Considered the jewel of Kedah, Langkawi is an island full of captivating natural wonders and intriguing myths and legends. Birds of prey, particularly eagles, are a common sight here – some believe that the island was named after the noble birds.
Most visitors will explore Langkawi’s enigmatic mangrove forests and limestone caves by boat first before setting off for the open sea to catch sight of the eagles. The island is home to a variety of bird-of-prey species, including rarer ones, but you’re more likely to see the White-bellied Fish Eagle and the Brahminy Kite as they circle above and hunt for food. If you’re lucky, you may even spot some dolphins in the water.
Tours usually take up half a day and cost around RM100 per person.
Credit: Mehdi Photos / Shutterstock
Set within the Krau Wildlife Reserve in Pahang, the Kuala Gandah Elephant Sanctuary is run by the Malaysian Department of Wildlife and National Parks – so you know it’s not simply a for-profit business that disregards the elephants’ wellbeing.
The sanctuary is home to orphaned, displaced and rescued elephants under the National Elephant Conservation Center and was set up to educate the public about elephants and elephant conservation. The best part is, of course, the hands-on activities, such as feeding time and bath time (yes, you actually get to wade into the river and help bathe young elephants!).
Opening Hours: Monday - Thursday, Saturday and Sunday | 8am - 1pm, 2.30 pm - 4.30 pm
Friday | 8am - 12.30pm, 2.30pm - 4.30pm
Fees: For the bathing activity, it is compulsory for visitors to register ahead of time and hire a Nature Guide Service with a fee of RM10 (Adults) and RM5 (Children).
* Visitors are encouraged to contact the centre to facilitate arrangements if you plan to come in a big group. Visit their official website for more information.
Did you know that the Malayan Tapir is the only tapir species native to Asia? These shy herbivores are endangered in the wild, so the Malaysian Department of Wildlife and National Parks set up the Malayan Tapir Conservation Center (MTCC) to provide refuge for displaced tapirs, breed them in captivity and conduct research to learn more about these interesting beasts.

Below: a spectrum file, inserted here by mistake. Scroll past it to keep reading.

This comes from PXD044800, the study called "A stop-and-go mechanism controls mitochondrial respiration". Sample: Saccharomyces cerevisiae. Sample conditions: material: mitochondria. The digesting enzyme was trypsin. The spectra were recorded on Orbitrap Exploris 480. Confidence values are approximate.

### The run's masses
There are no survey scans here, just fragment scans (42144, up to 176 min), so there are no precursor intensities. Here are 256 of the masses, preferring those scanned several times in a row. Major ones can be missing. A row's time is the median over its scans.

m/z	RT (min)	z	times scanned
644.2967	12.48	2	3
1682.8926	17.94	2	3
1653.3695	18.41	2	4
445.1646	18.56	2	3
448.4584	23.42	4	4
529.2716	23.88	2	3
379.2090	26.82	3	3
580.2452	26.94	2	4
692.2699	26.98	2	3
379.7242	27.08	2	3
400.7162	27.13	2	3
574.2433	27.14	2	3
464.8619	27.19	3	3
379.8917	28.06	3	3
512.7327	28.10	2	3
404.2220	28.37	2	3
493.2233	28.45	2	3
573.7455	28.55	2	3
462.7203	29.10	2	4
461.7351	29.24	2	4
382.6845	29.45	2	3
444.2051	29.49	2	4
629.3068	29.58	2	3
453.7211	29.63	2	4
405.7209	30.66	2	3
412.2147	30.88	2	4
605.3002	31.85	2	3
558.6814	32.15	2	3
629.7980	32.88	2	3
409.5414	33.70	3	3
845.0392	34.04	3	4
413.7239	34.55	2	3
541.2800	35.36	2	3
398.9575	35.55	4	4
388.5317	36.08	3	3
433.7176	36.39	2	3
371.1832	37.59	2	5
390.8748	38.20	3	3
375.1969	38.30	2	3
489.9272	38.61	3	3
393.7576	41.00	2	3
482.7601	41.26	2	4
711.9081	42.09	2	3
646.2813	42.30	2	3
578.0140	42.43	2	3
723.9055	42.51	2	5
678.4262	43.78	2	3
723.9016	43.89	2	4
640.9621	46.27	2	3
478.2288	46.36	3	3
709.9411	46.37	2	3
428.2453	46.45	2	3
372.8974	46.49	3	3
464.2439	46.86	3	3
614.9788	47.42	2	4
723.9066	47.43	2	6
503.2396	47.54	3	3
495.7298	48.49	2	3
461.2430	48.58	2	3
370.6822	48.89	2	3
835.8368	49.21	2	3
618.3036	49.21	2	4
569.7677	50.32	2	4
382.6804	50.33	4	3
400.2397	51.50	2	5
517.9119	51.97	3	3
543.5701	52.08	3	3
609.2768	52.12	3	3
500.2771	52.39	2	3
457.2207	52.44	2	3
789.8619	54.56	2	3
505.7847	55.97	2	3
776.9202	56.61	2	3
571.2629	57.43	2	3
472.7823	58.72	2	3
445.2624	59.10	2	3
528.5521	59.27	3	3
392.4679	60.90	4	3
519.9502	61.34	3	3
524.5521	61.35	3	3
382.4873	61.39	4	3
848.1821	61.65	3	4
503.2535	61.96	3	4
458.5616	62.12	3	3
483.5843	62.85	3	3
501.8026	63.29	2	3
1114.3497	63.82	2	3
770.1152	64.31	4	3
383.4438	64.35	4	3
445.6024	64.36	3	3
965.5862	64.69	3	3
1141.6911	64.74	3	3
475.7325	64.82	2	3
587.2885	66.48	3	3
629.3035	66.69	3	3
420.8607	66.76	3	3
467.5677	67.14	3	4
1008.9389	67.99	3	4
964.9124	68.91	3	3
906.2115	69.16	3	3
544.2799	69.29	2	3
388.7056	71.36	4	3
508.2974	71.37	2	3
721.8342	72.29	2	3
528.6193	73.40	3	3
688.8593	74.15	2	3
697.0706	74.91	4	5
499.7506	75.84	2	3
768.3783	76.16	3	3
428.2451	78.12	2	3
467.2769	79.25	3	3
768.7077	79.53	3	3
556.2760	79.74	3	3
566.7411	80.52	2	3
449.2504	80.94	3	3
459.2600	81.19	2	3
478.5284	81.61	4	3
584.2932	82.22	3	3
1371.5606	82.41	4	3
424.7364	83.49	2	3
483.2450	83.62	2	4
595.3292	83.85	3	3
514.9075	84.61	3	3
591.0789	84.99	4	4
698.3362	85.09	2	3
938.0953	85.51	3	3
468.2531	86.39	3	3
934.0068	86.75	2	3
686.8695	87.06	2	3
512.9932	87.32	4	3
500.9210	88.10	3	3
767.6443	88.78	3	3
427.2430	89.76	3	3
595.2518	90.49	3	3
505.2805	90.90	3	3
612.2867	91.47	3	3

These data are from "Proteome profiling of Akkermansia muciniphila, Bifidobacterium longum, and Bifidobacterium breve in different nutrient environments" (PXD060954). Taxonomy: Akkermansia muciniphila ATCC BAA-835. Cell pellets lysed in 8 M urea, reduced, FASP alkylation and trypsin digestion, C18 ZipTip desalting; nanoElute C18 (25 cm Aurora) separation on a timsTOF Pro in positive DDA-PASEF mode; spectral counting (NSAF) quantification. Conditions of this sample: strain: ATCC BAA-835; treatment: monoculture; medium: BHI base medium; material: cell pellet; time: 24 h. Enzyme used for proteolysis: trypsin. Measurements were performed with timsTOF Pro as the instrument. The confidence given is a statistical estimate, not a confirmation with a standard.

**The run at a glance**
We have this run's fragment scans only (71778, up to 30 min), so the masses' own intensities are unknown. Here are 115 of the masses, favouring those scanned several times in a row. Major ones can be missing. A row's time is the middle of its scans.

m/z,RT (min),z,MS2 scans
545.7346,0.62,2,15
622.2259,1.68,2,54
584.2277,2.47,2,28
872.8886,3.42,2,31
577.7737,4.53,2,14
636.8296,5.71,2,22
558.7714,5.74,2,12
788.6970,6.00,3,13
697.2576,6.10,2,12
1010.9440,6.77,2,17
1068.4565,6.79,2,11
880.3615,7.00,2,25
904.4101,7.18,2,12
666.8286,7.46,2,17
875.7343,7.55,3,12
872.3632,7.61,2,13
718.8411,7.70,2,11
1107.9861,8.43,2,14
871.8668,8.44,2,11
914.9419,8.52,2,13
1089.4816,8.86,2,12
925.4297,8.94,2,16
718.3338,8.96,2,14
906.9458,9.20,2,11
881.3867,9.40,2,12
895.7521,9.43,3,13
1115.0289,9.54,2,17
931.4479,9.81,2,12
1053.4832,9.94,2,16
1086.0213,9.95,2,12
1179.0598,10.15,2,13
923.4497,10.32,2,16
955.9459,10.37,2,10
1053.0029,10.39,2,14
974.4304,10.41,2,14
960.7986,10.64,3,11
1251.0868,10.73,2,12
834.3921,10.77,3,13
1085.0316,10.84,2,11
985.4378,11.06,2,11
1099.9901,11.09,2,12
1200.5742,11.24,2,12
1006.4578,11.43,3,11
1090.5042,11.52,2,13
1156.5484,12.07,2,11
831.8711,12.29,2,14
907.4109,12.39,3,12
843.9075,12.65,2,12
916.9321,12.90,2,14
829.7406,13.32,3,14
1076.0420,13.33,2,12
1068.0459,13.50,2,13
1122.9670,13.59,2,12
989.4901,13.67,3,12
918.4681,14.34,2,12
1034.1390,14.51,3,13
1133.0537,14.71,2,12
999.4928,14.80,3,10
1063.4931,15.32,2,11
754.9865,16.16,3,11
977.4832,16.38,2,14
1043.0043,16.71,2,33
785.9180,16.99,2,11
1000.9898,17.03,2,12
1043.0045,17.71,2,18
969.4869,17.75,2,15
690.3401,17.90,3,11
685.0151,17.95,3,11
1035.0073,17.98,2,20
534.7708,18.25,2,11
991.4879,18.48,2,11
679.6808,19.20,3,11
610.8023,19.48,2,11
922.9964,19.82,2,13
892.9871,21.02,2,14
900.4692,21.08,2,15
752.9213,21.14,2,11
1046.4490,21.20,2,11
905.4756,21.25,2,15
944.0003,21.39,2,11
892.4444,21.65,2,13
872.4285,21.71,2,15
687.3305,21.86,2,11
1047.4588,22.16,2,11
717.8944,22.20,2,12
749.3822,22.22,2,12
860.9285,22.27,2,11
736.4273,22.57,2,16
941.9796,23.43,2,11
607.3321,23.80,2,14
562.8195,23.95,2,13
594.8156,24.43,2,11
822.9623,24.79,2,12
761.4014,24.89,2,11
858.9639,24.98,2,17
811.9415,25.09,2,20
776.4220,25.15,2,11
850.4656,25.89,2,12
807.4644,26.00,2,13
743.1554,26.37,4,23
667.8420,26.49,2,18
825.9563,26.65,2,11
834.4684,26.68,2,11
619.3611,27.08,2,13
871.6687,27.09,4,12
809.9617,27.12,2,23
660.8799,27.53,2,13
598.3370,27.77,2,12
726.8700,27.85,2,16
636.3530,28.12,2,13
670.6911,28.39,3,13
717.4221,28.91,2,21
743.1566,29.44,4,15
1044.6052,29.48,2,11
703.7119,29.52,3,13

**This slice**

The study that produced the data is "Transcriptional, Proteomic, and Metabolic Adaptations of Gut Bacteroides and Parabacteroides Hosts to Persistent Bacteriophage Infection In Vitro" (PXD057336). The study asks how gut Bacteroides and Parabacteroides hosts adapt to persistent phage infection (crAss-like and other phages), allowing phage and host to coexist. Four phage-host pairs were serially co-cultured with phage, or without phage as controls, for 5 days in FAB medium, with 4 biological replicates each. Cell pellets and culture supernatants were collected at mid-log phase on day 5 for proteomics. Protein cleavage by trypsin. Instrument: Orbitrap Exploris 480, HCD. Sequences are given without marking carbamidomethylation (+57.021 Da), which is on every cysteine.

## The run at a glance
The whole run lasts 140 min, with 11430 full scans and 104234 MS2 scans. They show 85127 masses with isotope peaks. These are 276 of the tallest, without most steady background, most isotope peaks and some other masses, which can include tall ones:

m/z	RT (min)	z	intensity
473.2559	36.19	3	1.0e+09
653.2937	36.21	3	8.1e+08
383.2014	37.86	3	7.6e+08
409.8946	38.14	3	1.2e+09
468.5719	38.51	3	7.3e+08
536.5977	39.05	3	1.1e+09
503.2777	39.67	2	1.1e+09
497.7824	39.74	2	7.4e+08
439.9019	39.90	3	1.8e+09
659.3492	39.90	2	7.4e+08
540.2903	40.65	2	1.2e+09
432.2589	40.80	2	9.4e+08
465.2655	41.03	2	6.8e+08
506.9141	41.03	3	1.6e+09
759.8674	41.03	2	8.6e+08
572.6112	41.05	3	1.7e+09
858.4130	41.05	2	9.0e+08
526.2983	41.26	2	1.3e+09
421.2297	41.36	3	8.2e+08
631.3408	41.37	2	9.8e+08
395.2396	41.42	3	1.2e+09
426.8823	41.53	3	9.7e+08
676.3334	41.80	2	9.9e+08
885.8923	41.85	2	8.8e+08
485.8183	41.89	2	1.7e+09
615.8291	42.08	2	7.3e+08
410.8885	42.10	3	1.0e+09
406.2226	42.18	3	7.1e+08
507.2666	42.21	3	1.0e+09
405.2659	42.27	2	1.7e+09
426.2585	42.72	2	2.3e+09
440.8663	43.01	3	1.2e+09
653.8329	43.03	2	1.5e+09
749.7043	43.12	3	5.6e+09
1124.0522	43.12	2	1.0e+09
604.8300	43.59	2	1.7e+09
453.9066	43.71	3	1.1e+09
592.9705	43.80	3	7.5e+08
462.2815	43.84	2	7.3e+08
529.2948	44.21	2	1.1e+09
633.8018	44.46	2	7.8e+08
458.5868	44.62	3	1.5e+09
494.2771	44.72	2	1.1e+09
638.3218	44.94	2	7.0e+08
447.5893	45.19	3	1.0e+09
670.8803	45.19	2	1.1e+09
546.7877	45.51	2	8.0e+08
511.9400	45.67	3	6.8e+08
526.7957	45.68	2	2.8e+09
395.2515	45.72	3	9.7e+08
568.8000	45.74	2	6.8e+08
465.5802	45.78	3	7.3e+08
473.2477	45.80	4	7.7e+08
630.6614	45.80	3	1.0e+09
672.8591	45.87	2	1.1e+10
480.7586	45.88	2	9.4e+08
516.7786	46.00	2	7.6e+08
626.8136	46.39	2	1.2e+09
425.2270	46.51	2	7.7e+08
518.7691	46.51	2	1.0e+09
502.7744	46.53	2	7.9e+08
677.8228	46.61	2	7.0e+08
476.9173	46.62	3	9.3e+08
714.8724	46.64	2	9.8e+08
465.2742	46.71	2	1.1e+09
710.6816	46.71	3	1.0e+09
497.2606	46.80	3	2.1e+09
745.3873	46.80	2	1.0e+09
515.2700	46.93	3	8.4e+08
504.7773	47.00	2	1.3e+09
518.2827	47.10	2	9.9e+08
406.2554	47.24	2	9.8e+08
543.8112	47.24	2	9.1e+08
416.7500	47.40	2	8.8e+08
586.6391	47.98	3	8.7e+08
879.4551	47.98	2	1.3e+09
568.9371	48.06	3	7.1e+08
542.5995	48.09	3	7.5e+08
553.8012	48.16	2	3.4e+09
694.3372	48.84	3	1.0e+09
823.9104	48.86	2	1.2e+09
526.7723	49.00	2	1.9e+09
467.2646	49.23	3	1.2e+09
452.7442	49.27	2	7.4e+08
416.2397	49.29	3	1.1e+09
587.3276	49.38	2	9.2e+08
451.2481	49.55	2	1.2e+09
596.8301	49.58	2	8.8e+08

Currently, the MTCC is home to 12 tapirs (five males and seven females), which is half of the captive population in Malaysia. Here, you’ll get the rare chance to see tapirs in person! You may even get to spot baby tapirs, which have striped-and-spotted coats for camouflage that eventually fades away to the iconic black and white coat seen on adult tapirs.
For more information, check out their official website.
The Bornean Sun Bear is the smallest bear species in the world. They’re also known as the “honey bear”, thanks to their insatiable appetite for honeycombs and honey, which they obtain using their long claws and comically long tongues (that can extend up to 25cm!).
The Bornean Sun Bear Conservation Center was founded with the mission to care and rehabilitate rescued sun bears, conduct research on these special creatures and to increase public awareness about them. The centre is equipped with key facilities including an observation platform, boardwalk and a visitor centre. The best time to visit would be before 3pm, as the bears are the most active then.
Opening Hours: 9:00am – 3.30pm (all year round, including holidays)
Adults (18 and above): RM5.30
Youths aged 12-17: RM2.10
Kids under 12: Free
Adults (18 and above): RM31.80
Youths aged 12-17: RM15.90
Kids under 12: Free
Note: Cameras with lenses 500mm and above will incur additional fees.
Ready to get wild and learn more about Malaysia’s wonderful wildlife? Don’t forget to book your hotel stay and flights on Traveloka!